vmalloc=192MB

GRUB_CMDLINE_LINUX_DEFAULT="quiet splash vmalloc=192MB"

sudo update-grub

Now Natty boots like a charm, no freezing, if 192MB aren't enough -- try to increase the value. Hope that helps.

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I tried twice, first with 192MB then 512MB, it did not work. I can not find the error messages that are on the page you link to, so it is something else. :'( –  Alex Oct 23 '11 at 2:25

Which nvidia graphics card are you using? In case if you are using nvidia with optimus you have to install ironhide or bumblebee, normal procedure doesn't work if its a case of optimus. Refer the following link

http://www.cmdematos.com/2011/10/ubuntu-1110-oneric-on-dell-xps17-l702x.html

Its for dell xps but it should work for all optimus supported models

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Same problem here. After a fresh install of Ubuntu 11.10 the graphical environment will never load. What worked for me(sort of) was:

1) On the grub menu I chose "Previous Linux Versions". (This boots me with 3.0.0-12-generic instead of 3.0.0-12-generic-pae)

2) This time Unity loads. I go to 'System Settings' -> 'Additional Drivers' , and choose some other option. I restart.

3)Now Ubuntu loads throughly on standard more, with 3.0.0-12-generic-pae, but I lost dual-screen mode. Only one monitor gets recognized. I go to 'Additional Drivers' and see that my driver option wasn't activated(I tried them all, none gets activated except for the initial "version 173"). It seems Ubuntu falls back on something other than the proprietary driver and so it works.

Conclusion:

It would have been a happy ending if I used only one screen. But I'm still unhappy for I have no dual-mode screen.

I might try brunopereira81's approach next.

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It was the first thing I tried but it did not work. = / –  Alex Oct 23 '11 at 2:19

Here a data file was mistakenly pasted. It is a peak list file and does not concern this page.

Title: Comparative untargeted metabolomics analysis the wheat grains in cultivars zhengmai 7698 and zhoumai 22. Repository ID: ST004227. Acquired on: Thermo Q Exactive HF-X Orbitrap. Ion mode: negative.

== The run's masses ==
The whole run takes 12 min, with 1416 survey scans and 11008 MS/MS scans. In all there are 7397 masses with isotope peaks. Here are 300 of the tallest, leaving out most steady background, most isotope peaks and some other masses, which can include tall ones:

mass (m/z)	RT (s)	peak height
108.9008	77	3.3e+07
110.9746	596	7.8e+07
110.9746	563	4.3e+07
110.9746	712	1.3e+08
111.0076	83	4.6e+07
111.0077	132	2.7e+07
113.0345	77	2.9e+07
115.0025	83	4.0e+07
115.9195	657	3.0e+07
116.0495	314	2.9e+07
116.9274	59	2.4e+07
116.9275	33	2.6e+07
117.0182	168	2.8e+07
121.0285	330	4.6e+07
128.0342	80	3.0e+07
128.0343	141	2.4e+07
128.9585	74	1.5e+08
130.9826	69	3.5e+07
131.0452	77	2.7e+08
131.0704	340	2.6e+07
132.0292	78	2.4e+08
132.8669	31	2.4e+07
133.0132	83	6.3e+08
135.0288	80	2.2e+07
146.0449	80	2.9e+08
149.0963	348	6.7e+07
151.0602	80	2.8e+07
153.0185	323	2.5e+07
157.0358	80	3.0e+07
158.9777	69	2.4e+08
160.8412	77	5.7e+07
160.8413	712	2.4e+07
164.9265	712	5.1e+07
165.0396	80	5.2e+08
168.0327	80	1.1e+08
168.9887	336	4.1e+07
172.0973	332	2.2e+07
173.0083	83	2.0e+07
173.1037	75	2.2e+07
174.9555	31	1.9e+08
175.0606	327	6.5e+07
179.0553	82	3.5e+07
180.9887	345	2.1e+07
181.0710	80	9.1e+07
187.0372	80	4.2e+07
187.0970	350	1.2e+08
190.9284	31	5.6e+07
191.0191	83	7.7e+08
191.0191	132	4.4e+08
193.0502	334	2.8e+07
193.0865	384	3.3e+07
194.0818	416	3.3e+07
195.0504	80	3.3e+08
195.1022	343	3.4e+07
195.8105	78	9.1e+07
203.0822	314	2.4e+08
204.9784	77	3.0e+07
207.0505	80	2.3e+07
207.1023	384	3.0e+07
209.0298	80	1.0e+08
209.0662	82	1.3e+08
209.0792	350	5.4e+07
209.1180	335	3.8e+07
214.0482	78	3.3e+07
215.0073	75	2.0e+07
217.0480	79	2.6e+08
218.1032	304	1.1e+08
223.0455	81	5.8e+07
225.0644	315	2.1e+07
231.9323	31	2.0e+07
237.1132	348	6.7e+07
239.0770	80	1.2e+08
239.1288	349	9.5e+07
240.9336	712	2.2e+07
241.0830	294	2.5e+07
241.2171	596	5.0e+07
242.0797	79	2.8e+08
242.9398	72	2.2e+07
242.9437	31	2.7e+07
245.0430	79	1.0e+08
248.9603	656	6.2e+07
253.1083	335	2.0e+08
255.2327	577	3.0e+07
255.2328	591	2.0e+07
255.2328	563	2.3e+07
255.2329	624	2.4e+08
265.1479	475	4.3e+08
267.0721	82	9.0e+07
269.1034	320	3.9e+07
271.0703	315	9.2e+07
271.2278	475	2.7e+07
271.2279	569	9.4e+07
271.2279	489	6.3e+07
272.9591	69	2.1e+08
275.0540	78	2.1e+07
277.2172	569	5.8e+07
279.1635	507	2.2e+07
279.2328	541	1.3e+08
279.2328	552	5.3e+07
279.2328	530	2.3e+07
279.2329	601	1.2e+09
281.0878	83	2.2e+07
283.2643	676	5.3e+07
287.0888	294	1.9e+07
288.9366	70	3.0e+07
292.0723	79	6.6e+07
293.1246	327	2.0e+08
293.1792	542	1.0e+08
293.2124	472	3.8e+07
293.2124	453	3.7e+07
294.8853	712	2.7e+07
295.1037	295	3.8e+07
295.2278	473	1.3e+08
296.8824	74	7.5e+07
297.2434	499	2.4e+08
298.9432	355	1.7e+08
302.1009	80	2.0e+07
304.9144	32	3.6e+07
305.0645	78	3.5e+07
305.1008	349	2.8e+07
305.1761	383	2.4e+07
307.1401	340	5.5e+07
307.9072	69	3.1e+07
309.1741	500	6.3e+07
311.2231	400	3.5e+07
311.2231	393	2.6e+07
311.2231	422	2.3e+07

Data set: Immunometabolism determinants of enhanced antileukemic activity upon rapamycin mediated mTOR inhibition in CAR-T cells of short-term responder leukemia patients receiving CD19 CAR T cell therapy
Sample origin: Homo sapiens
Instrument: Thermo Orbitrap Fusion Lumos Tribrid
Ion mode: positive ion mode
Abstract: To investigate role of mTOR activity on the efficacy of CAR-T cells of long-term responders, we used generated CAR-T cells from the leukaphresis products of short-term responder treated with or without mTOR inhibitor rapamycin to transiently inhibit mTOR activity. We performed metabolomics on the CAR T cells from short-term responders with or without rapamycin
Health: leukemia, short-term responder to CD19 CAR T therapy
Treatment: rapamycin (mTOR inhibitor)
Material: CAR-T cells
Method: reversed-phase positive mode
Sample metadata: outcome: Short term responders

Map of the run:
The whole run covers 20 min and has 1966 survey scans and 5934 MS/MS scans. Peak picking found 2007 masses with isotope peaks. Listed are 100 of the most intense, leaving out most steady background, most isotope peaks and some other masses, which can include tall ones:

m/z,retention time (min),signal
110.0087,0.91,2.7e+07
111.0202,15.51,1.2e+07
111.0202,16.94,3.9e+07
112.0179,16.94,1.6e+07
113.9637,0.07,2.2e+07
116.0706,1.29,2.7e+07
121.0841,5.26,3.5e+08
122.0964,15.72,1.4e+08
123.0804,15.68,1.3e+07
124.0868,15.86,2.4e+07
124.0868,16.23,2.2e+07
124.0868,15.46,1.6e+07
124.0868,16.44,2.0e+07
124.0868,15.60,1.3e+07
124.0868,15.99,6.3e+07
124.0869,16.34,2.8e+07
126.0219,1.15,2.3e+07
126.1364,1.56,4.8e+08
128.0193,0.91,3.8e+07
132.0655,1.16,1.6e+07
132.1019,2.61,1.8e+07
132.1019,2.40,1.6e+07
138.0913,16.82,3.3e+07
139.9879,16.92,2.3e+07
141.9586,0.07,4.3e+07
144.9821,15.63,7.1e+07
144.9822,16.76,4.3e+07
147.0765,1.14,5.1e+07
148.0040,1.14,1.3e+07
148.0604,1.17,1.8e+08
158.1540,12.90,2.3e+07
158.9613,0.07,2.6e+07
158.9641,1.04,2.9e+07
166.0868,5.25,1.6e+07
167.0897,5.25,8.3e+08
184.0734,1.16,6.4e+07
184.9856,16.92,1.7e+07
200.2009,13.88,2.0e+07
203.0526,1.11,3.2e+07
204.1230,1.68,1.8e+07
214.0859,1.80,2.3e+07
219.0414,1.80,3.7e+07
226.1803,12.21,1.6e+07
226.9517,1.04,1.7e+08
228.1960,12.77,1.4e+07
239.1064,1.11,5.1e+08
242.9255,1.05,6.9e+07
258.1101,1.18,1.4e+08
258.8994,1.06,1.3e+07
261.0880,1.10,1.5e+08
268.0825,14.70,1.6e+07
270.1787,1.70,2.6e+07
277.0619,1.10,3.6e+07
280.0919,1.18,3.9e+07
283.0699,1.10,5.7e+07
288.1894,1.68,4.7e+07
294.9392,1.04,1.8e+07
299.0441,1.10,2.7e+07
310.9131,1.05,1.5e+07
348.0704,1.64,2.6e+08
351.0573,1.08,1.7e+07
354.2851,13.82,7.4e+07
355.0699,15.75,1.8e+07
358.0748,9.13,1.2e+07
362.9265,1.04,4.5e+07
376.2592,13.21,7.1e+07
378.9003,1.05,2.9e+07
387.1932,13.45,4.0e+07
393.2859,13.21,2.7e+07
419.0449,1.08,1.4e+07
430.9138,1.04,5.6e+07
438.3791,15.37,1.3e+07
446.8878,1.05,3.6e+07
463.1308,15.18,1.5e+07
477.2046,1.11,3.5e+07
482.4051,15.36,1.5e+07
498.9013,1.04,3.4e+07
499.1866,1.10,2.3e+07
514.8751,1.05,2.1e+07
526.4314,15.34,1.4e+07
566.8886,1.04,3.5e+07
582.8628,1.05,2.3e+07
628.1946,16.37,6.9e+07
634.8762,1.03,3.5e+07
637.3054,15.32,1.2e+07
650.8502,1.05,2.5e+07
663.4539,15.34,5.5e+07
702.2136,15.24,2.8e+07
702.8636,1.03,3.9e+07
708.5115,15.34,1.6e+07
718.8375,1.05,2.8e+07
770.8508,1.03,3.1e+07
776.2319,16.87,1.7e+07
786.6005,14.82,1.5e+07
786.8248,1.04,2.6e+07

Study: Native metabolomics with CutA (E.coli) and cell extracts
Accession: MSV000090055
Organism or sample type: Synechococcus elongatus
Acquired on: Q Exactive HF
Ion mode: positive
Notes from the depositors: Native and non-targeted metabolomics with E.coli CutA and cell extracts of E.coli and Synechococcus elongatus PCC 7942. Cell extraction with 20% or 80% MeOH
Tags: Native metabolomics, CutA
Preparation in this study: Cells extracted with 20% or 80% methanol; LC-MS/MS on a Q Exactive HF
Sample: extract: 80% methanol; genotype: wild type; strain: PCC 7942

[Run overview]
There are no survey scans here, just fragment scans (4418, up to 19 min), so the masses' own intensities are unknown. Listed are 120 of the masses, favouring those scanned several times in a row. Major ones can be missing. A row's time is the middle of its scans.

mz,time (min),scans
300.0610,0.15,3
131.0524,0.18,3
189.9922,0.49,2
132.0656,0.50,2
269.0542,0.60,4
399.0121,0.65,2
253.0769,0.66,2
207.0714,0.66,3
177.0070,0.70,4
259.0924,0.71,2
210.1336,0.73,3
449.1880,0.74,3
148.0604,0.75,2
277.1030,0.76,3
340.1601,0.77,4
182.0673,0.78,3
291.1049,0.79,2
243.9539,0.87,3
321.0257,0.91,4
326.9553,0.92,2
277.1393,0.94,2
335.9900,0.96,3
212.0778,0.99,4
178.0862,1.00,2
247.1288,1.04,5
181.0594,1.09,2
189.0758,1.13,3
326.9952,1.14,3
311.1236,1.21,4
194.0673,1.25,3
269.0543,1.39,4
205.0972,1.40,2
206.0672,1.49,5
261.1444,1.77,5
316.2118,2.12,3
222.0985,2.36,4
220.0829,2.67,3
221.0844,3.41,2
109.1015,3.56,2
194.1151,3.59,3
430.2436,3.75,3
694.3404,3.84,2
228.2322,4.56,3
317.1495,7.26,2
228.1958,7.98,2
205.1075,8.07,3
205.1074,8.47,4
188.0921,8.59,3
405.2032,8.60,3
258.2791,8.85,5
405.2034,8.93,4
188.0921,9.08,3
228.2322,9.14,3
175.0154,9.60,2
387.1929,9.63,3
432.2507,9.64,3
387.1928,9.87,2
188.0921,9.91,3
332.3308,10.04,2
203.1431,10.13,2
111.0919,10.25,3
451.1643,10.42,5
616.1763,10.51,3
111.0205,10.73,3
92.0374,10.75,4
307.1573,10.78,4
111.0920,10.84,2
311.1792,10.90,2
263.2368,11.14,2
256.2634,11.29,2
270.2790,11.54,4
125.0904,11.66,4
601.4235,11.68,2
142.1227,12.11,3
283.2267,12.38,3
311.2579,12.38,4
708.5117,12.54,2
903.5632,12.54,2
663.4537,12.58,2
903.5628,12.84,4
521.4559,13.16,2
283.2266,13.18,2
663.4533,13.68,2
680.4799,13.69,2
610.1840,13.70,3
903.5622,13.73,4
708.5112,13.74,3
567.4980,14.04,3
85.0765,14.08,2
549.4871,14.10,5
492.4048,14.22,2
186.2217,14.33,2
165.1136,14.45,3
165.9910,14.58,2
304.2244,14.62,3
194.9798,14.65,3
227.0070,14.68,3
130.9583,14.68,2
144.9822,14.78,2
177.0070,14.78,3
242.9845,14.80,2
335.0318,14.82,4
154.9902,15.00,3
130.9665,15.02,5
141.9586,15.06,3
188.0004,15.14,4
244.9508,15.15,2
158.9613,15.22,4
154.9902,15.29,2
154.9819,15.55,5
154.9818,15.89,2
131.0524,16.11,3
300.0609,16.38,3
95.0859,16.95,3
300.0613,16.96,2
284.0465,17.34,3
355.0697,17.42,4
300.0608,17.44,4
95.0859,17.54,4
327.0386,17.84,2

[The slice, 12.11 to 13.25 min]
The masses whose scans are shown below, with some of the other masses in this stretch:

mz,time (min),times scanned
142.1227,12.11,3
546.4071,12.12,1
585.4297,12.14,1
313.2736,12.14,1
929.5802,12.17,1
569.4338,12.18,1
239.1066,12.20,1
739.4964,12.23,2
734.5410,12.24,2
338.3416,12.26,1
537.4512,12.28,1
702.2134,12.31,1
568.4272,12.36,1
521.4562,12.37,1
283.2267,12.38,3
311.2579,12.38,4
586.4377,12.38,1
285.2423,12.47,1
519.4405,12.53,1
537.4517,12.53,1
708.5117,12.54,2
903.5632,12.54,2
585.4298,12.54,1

Same problem when I try to activate my NVidia driver. I'm not sure, but it might be related to NVidia's "Optimus" technology...

When you boot and there is no guy, you can do CTRL+ALT+F2 to switch to the command-line. Once there (login with your user name/pass), you could try to restore the default xorg contents:

  1. sudo -s
  2. cd /etc/X11
  3. mv xorg.conf xorg.conf.backup
  4. echo -ne "Section \"Device\"\n\tIdentifier\t\"Default Device\"\n\tOption\t\"NoLogo\"\t\"True\"\nEndSection" >> xorg.conf
  5. restart -r now

This probably isn't the best permanent solution, but at least it should get your desktop running again. Worked for me after the nvidia driver modified my xorg.conf and prevented X from starting.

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1  
So you remove your xorg.conf and then tell it to not do much? removing the xorg.conf file would have the same result... –  Bruno Pereira Oct 23 '11 at 3:05
    
I backup the existing xorg.conf and create a new one with the default content. The original xorg.conf had nvidia stuff in it, which I had to get rid of. This should load the default driver instead of the nvidia one. Worked for me: now I have a crappy, slow, poor, buggy driver. But I have a driver and a desktop with gfx acceleration. –  Mr. Pixel Jan 21 '12 at 11:02
    
Those options will not do anything except not load a logo that will not be loaded on the first place because the driver is not even loaded on xorg.conf. –  Bruno Pereira Jan 21 '12 at 11:24
    
Well it did make Xorg load again. You see, I don't really care what exactly happens behind the scene when I can get Xorg to load again after a day without Xorg. It's not like I have entire days of free time to fix such issues. Without that modification, I would not be writing here right now... –  Mr. Pixel Jan 21 '12 at 12:38

protected by Community Oct 24 '11 at 11:13